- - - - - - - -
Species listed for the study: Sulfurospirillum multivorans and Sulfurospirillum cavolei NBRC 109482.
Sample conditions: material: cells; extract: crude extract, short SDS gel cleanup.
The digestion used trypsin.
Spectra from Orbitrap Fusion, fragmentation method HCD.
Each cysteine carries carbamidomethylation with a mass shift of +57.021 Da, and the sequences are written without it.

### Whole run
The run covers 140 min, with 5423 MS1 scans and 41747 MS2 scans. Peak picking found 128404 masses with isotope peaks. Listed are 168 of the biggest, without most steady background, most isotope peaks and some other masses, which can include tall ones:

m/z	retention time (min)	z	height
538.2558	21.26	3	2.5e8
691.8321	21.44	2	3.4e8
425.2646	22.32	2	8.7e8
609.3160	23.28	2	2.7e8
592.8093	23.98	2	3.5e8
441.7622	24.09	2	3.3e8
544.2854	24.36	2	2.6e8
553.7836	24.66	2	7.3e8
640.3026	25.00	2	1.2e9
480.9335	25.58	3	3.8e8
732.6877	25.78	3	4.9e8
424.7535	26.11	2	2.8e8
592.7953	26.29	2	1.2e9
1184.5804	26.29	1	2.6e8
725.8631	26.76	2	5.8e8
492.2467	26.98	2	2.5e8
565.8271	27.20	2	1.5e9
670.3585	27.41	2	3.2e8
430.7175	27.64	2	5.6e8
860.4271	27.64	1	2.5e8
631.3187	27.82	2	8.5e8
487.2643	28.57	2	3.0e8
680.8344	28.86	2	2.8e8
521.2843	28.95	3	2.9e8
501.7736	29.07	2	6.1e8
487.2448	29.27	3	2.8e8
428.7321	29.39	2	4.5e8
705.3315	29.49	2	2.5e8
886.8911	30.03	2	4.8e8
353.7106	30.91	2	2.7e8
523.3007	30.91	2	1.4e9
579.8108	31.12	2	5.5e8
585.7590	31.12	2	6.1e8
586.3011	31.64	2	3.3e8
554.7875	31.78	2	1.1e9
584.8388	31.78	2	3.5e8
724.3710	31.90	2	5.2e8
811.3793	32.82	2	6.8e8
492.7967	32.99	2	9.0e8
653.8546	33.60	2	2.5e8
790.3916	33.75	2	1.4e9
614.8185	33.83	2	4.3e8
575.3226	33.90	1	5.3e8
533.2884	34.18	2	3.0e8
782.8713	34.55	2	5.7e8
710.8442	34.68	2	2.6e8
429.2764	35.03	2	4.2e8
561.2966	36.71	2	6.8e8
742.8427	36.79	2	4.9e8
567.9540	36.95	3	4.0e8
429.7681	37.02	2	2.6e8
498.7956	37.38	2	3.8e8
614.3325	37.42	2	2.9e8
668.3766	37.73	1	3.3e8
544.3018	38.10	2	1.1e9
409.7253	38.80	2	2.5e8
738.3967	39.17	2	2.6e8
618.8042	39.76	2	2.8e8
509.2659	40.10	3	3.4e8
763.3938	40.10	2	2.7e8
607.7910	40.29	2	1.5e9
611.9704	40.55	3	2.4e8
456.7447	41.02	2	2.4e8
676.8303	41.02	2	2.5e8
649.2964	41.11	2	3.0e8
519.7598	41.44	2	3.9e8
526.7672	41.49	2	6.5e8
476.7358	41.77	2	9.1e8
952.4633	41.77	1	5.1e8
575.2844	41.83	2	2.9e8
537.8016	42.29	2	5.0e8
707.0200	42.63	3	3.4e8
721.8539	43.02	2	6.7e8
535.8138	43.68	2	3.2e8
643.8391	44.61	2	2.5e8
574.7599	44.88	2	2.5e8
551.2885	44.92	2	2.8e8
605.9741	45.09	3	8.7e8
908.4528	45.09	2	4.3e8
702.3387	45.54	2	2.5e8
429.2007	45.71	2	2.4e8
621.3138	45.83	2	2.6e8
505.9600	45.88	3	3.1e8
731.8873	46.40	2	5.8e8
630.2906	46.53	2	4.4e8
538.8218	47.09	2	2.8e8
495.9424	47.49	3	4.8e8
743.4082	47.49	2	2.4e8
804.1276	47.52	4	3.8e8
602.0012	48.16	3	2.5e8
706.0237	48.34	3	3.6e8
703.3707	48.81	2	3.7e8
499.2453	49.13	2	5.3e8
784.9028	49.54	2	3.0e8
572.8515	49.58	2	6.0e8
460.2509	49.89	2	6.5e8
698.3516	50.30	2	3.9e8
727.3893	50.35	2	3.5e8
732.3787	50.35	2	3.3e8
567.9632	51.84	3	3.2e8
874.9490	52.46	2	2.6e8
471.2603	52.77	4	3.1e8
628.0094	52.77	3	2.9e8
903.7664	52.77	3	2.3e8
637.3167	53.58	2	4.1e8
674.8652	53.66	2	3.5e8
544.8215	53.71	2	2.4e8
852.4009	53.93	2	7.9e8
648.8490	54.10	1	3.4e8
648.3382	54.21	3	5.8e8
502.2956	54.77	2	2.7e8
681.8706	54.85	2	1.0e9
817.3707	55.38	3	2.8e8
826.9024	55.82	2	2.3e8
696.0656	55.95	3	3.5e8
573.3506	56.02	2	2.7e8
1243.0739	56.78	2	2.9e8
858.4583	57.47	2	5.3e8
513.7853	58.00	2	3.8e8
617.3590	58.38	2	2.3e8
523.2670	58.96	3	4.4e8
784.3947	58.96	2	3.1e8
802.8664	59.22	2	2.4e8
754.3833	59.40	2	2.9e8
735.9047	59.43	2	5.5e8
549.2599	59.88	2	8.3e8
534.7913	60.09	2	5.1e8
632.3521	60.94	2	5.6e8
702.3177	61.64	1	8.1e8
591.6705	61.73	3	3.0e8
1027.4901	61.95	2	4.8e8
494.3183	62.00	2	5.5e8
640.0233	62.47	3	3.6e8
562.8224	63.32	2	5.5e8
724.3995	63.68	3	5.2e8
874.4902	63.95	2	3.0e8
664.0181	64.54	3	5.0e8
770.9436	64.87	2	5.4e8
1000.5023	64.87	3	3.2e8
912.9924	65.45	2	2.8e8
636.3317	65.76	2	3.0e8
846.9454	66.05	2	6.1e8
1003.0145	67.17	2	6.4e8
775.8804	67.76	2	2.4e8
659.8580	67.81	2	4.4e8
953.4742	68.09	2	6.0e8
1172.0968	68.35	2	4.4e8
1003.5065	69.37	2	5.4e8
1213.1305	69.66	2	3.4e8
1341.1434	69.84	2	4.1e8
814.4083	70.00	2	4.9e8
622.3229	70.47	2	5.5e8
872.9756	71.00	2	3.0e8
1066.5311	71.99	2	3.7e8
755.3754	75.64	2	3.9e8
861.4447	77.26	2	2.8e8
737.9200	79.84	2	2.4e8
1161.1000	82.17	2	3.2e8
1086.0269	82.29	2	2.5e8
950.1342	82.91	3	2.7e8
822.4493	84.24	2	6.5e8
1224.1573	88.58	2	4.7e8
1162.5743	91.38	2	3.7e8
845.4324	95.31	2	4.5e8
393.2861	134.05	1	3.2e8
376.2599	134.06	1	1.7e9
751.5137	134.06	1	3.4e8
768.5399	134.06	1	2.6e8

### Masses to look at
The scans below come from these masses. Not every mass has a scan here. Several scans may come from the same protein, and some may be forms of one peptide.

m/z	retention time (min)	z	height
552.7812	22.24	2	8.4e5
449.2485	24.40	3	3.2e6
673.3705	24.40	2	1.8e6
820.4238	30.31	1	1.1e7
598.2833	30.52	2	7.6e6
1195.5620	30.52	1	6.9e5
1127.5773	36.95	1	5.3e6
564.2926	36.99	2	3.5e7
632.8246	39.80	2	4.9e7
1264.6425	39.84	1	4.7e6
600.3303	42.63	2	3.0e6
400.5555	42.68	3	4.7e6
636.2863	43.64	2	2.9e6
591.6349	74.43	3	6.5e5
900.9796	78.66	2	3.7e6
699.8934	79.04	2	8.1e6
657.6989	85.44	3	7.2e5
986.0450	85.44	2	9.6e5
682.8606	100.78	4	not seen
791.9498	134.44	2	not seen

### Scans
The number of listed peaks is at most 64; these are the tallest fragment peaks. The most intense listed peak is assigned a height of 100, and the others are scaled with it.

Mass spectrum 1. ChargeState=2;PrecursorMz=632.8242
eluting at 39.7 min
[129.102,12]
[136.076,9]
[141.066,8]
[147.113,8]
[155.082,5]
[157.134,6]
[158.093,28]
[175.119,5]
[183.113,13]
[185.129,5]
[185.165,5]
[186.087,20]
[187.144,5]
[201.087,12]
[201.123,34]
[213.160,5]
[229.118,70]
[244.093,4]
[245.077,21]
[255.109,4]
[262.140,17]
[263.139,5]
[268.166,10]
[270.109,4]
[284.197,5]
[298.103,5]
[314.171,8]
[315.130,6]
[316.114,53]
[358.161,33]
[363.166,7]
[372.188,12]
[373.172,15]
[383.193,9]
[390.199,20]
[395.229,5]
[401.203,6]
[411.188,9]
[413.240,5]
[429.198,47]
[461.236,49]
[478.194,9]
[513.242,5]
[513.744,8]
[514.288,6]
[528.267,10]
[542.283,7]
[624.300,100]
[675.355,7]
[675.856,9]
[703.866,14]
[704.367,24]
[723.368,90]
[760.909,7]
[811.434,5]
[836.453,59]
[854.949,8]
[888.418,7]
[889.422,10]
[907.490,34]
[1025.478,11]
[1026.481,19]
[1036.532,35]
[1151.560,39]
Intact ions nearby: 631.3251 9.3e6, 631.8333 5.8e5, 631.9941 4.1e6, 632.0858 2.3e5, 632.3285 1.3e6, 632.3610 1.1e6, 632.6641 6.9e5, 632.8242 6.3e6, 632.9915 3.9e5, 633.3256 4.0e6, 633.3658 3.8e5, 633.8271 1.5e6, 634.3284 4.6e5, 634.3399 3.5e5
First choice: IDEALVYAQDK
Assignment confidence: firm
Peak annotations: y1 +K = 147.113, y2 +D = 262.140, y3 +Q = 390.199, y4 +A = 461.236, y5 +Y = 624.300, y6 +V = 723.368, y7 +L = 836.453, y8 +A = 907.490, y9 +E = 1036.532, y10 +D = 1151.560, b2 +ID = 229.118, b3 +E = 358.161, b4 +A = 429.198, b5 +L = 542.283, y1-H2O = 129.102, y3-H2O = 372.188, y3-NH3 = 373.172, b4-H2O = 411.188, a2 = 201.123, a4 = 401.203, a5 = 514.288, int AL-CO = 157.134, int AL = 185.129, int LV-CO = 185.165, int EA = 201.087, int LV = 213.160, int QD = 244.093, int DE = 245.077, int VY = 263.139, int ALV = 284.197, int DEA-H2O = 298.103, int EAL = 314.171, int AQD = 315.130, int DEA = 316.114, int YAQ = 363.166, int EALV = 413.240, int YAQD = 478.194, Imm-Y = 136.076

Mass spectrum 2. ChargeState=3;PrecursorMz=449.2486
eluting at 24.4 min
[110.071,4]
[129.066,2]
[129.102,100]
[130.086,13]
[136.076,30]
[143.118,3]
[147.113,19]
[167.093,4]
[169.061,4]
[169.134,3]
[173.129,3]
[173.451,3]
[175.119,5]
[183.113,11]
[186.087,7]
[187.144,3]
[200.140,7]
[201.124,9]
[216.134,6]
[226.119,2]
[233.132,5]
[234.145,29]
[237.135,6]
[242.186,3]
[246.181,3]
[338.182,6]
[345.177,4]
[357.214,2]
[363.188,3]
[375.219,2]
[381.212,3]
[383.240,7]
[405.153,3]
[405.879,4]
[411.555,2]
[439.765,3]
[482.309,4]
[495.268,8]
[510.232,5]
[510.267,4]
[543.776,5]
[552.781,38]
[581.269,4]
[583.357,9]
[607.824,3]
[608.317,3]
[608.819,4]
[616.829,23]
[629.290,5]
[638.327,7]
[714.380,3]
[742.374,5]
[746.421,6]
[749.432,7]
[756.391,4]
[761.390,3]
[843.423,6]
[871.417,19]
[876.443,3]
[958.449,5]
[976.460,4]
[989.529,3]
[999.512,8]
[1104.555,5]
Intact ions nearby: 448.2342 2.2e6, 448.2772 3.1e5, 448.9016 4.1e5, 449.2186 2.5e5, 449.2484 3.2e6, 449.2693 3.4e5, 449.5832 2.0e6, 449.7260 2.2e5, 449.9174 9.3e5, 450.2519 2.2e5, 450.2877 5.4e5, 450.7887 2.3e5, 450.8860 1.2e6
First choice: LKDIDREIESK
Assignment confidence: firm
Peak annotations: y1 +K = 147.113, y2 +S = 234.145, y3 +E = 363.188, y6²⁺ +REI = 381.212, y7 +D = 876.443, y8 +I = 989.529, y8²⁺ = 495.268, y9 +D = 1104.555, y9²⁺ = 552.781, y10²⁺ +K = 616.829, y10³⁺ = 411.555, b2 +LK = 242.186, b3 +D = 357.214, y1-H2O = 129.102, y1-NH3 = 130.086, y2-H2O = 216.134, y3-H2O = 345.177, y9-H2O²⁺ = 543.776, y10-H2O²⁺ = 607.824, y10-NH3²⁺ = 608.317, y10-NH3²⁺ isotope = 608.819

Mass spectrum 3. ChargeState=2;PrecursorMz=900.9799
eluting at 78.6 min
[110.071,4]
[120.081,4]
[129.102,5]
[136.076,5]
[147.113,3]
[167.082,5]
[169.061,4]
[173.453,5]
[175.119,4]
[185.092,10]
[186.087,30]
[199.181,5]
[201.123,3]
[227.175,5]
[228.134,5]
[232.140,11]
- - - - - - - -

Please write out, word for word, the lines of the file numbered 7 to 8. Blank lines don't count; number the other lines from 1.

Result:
The run covers 140 min, with 5423 MS1 scans and 41747 MS2 scans. Peak picking found 128404 masses with isotope peaks. Listed are 168 of the biggest, without most steady background, most isotope peaks and some other masses, which can include tall ones:

m/z	retention time (min)	z	height